Eliza Eliza: Slow fashion that gives back
by Hanna Pumfrey
Everyone loves a bargain but the true cost of that latest wardrobe addition is woeful. We are increasingly disconnected from the people who make our clothing as 97% of items are now made overseas. There are as many as 40 million garment workers in the world today; many of whom do not share the same rights or protections that we do. They are some of the lowest paid workers in the world.
The garment trade has the potential to lift the nations that make our clothes out of poverty in the same way manufacturing transformed the lives of tens of millions of migrant workers in China in the 1980s and 90s. But the relentless demand for ever-cheaper clothes from high-street stores and supermarket chains in the West is keeping workers' wages at levels as low as US$68 a month. An amount that pressure groups, unions and even some employers admit is barely enough to support the people whose sweat and hard work the industry relies on.
I believe that the responsibility lies with us, the consumers. We are supporting the culture of cheap products. If we can change our mind-set and start to understand that we don't only need to buy cheaply but we need to buy responsibly, that is when things will start to change. If we choose to buy one, sustainable product that has been made responsibly on our Saturday afternoon shopping trip rather than four irresponsibly made ones, the entire supply chain will change, because the market rules. It is us, the customer, who is the king. We have the power to change this.
I caught up with Elizabeth, the wonderful woman behind Eliza Eliza to hear her take on the fast fashion industry and to discover what drives her to produce her collections responsibly. Interview below.
Tell me a bit about you.
I live in a small village just outside Cardiff with my husband and two young children. Before starting a family, I was a Geography Teacher. It was through teaching that I came to understand how so many areas of the Fashion industry are unethical and have such a negative effect on the environment.
Nowadays I’m juggling being a full-time Mum and running Eliza Eliza but when possible I love walking barefoot on our beautiful Welsh sandy beaches, building sandcastles and playing in the rockpools with my family. Meeting up with my friends in the local village pub, laughing until our sides hurt, or just finding time to myself to listen to a latest podcast.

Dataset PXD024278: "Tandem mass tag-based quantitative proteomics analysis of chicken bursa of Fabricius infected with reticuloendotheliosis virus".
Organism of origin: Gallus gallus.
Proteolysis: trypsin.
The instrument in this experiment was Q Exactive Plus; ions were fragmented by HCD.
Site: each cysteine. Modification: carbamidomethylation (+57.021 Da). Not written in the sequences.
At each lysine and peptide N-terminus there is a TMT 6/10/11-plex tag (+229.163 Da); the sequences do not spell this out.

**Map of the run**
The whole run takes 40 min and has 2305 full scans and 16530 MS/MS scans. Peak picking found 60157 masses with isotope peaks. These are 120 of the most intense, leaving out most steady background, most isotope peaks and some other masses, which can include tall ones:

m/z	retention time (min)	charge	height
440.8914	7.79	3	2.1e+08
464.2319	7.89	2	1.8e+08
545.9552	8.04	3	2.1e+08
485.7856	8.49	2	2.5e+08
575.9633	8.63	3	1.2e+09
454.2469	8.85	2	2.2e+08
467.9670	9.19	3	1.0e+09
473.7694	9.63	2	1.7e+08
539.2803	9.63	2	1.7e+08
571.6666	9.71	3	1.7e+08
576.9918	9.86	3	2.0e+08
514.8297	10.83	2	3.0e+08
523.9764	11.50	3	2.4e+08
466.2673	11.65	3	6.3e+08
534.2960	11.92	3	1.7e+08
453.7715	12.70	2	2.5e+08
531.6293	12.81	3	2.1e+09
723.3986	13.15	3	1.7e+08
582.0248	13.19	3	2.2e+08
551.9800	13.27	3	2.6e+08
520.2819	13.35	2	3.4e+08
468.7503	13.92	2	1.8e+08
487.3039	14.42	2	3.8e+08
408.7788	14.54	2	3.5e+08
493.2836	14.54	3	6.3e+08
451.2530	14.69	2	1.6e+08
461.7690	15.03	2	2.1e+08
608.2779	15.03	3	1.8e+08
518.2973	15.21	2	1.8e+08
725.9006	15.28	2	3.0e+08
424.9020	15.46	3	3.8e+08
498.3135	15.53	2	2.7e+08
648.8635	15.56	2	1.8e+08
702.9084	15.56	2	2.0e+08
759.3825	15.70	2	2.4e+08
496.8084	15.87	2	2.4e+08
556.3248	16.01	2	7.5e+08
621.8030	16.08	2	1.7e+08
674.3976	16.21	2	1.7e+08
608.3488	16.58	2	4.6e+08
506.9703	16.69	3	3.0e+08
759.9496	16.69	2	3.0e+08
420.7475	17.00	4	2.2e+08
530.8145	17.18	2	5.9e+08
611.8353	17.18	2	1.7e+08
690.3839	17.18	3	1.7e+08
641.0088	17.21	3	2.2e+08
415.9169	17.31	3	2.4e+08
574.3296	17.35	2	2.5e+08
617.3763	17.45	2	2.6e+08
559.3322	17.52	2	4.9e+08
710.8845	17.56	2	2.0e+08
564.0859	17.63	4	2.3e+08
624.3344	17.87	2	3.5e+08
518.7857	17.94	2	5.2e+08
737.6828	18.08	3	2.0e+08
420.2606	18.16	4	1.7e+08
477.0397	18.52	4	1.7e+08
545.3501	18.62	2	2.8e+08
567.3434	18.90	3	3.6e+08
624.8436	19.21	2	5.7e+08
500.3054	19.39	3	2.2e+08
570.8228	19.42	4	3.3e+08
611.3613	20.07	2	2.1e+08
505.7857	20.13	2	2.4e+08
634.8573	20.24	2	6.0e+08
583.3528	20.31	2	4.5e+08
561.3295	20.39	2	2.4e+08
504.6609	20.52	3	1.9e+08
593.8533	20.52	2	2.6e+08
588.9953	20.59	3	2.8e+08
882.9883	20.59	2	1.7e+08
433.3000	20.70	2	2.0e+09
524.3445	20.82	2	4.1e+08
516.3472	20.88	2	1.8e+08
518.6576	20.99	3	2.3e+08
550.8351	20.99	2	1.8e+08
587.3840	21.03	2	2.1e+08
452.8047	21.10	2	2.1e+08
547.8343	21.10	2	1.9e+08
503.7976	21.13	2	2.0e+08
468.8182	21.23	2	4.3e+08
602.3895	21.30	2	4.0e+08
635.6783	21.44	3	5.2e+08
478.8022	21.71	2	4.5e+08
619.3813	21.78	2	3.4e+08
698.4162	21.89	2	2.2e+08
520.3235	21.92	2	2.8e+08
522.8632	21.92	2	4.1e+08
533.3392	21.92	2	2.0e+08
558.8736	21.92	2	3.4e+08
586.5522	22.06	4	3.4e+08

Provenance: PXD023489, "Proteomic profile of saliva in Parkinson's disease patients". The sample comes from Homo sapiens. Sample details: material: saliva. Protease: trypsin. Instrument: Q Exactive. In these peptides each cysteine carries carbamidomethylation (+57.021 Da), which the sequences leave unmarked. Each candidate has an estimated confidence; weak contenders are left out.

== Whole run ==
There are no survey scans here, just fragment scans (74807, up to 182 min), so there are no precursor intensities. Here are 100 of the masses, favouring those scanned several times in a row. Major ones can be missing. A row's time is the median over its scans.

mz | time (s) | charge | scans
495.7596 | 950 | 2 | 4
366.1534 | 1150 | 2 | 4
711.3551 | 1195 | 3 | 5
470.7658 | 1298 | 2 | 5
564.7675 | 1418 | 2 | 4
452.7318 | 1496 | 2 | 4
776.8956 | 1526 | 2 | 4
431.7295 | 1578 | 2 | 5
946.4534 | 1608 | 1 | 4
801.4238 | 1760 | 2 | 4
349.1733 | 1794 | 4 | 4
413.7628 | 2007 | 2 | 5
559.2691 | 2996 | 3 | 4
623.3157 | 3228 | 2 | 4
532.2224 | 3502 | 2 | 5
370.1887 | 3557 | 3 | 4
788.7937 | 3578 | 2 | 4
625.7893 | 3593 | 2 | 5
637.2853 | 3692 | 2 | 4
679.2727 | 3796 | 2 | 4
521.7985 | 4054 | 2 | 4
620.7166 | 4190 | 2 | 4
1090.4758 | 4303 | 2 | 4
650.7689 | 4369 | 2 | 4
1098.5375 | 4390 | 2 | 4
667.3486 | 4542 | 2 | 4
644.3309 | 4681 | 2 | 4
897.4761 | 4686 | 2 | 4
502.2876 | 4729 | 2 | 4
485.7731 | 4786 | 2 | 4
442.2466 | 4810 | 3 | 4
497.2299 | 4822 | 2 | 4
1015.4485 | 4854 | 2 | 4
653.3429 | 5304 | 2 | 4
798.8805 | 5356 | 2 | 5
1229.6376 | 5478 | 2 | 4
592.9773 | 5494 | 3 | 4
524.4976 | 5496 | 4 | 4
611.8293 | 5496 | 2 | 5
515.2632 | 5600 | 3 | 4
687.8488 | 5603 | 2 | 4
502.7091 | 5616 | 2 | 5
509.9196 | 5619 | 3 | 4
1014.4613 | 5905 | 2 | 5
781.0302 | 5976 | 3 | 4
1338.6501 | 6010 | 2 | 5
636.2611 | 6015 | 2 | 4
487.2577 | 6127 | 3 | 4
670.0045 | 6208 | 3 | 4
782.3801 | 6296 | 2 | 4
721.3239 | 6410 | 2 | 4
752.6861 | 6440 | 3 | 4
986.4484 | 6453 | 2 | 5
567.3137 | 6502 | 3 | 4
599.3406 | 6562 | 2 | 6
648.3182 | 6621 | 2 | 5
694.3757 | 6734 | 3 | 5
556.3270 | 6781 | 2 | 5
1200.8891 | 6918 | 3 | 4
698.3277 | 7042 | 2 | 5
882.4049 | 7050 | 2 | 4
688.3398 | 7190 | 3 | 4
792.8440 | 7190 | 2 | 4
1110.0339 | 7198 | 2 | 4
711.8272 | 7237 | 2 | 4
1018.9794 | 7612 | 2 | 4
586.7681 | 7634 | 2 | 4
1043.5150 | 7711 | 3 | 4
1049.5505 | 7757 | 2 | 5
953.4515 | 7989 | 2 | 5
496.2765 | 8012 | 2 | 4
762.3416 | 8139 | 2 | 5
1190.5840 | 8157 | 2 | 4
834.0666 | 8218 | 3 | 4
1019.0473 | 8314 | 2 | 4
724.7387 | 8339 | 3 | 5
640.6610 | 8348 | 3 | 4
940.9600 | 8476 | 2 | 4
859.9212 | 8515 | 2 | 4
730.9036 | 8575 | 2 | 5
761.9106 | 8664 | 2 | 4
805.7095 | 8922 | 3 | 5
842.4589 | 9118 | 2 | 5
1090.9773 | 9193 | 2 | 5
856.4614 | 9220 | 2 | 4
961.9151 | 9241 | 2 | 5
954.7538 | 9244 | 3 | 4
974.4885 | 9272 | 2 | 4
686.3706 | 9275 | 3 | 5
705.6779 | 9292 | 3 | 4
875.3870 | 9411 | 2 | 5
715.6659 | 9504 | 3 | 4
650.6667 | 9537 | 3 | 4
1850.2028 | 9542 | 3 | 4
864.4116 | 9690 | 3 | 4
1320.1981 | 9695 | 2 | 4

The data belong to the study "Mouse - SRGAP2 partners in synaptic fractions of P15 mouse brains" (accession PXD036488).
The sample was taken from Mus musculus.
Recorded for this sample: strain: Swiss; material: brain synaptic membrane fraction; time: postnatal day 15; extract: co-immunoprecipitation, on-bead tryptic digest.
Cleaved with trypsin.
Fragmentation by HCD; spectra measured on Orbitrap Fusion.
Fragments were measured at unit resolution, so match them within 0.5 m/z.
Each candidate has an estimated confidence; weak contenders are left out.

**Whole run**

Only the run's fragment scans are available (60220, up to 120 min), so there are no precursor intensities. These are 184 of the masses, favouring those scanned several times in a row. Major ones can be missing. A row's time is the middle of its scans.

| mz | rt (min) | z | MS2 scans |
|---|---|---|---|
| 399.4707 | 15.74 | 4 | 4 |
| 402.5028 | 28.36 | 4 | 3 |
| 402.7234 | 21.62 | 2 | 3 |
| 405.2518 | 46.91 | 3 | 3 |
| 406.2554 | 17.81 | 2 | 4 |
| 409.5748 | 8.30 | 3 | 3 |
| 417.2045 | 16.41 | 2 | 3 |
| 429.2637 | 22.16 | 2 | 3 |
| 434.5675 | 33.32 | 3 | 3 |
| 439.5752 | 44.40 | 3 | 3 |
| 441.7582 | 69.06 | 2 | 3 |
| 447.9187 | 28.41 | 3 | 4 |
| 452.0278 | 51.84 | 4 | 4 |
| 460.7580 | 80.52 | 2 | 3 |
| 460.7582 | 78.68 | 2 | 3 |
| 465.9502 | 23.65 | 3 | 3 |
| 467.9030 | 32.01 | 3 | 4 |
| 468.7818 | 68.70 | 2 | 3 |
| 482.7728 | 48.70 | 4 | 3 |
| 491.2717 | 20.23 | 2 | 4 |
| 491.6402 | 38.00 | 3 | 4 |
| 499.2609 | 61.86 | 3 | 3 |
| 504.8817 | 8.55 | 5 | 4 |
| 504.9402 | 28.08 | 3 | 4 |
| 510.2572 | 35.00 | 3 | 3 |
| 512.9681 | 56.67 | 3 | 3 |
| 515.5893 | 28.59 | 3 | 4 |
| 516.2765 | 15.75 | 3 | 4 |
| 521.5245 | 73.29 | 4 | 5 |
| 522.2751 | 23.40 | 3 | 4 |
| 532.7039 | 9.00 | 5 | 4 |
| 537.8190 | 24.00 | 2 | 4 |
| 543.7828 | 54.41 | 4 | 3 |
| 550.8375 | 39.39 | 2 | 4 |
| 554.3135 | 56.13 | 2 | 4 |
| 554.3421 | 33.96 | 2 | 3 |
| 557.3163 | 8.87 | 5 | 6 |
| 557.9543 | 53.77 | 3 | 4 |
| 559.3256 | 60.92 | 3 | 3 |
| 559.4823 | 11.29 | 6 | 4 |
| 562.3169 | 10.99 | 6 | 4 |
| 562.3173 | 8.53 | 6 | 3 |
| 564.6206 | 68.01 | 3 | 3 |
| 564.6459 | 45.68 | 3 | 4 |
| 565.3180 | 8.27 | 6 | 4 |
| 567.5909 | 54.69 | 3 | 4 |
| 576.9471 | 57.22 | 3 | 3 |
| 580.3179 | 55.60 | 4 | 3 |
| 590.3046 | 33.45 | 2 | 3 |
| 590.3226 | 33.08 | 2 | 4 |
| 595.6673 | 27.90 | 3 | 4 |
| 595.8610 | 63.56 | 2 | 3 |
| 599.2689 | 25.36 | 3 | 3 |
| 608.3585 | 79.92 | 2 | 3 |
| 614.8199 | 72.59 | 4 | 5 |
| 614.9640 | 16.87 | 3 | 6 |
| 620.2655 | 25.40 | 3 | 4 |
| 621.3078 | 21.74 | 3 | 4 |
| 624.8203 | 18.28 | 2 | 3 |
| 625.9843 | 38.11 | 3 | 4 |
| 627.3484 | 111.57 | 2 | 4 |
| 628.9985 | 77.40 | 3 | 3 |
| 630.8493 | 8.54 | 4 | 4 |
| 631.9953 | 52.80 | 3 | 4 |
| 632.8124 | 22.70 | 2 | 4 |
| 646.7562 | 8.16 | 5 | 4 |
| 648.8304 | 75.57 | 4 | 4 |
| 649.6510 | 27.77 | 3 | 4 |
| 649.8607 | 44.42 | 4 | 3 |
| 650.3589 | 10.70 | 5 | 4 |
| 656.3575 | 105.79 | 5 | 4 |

What was the inspiration for Eliza Eliza?
Whilst on maternity leave I started experimenting with sewing things I needed, such as cushions, quilts and bags. I started selling a few things I made through Etsy and people really liked them. I discovered the British woven organic hemp-cotton I still use today and it just snowballed from there.
I’ve always been into clothes and dressing up, especially bags, even from an early age I would always have a bag with me. I wouldn’t describe myself as ‘fashionable’ though. I love classic designs that can be worn over and over again, timeless style items rather than trendy pieces. As a mother or indeed someone looking for a capsule wardrobe, you need clothing and accessories which can be dressed up or down and can be used for different occasions. The idea behind Eliza Eliza clutch bags is that they can be used for makeup bags, nappy pouches or from day to evening clutch bags.
What are your plans for Eliza Eliza and how do you remain sustainably conscious as you grow the brand?
I have so many ideas for Eliza Eliza and I have to rein myself in and remember the importance of doing one thing well and bringing my new ideas in slowly. My clutch bags and purses have been really popular and it has been so rewarding hearing such lovely feedback from my customers. I have had quite a few people asking about larger tote bags, which I would love to add to my collection in the future. I have an exciting partnership with a new charity coming up in September for a limited edition of clutch bags so watch this space. Being sustainably conscious is the heart of what Eliza Eliza is about, I will always look to use sustainably produced materials and donate to charities.
Why did you decide to donate some of your profit to charity?
Because it really does feel good to give back and I know that seems a little cliché but it really is true. I hope my customers get that warm fuzzy feeling as well, knowing that the bag they have in their hands has done good and helped somebody, somewhere, in some way.
If you could say one thing to all the CEO’s of fast fashion retail brands what would it be?
Where do you start? We seem to be living in a world where scarily it has become the ‘norm’ to be able to buy a top for £5 or even less. Society has become so unconnected with where their clothes and accessories come from! It doesn’t help that we live in a world where celebrities and Instagram influencers, idolised by so many, do their best not to be seen wearing the same outfit twice. My advice to the CEO’s of fashion retail brands would be to slow down the amount of collections coming into our stores. In some cases, retailers are bringing out new collections fortnightly! Encourage us to fall in love with our clothes and accessories again and want quality over quantity.
Thank you so much for talking to Flor & Cesta Elizabeth, it has been a pleasure to get to know you and find out more about your brand over the last few weeks. A wonderful collection and I can’t wait to see what September and your new collaboration brings.
For now, for anyone else who is interested in staying up to date with the latest news from Eliza Eliza, sign up to their VIP club and receive 20% of your first order.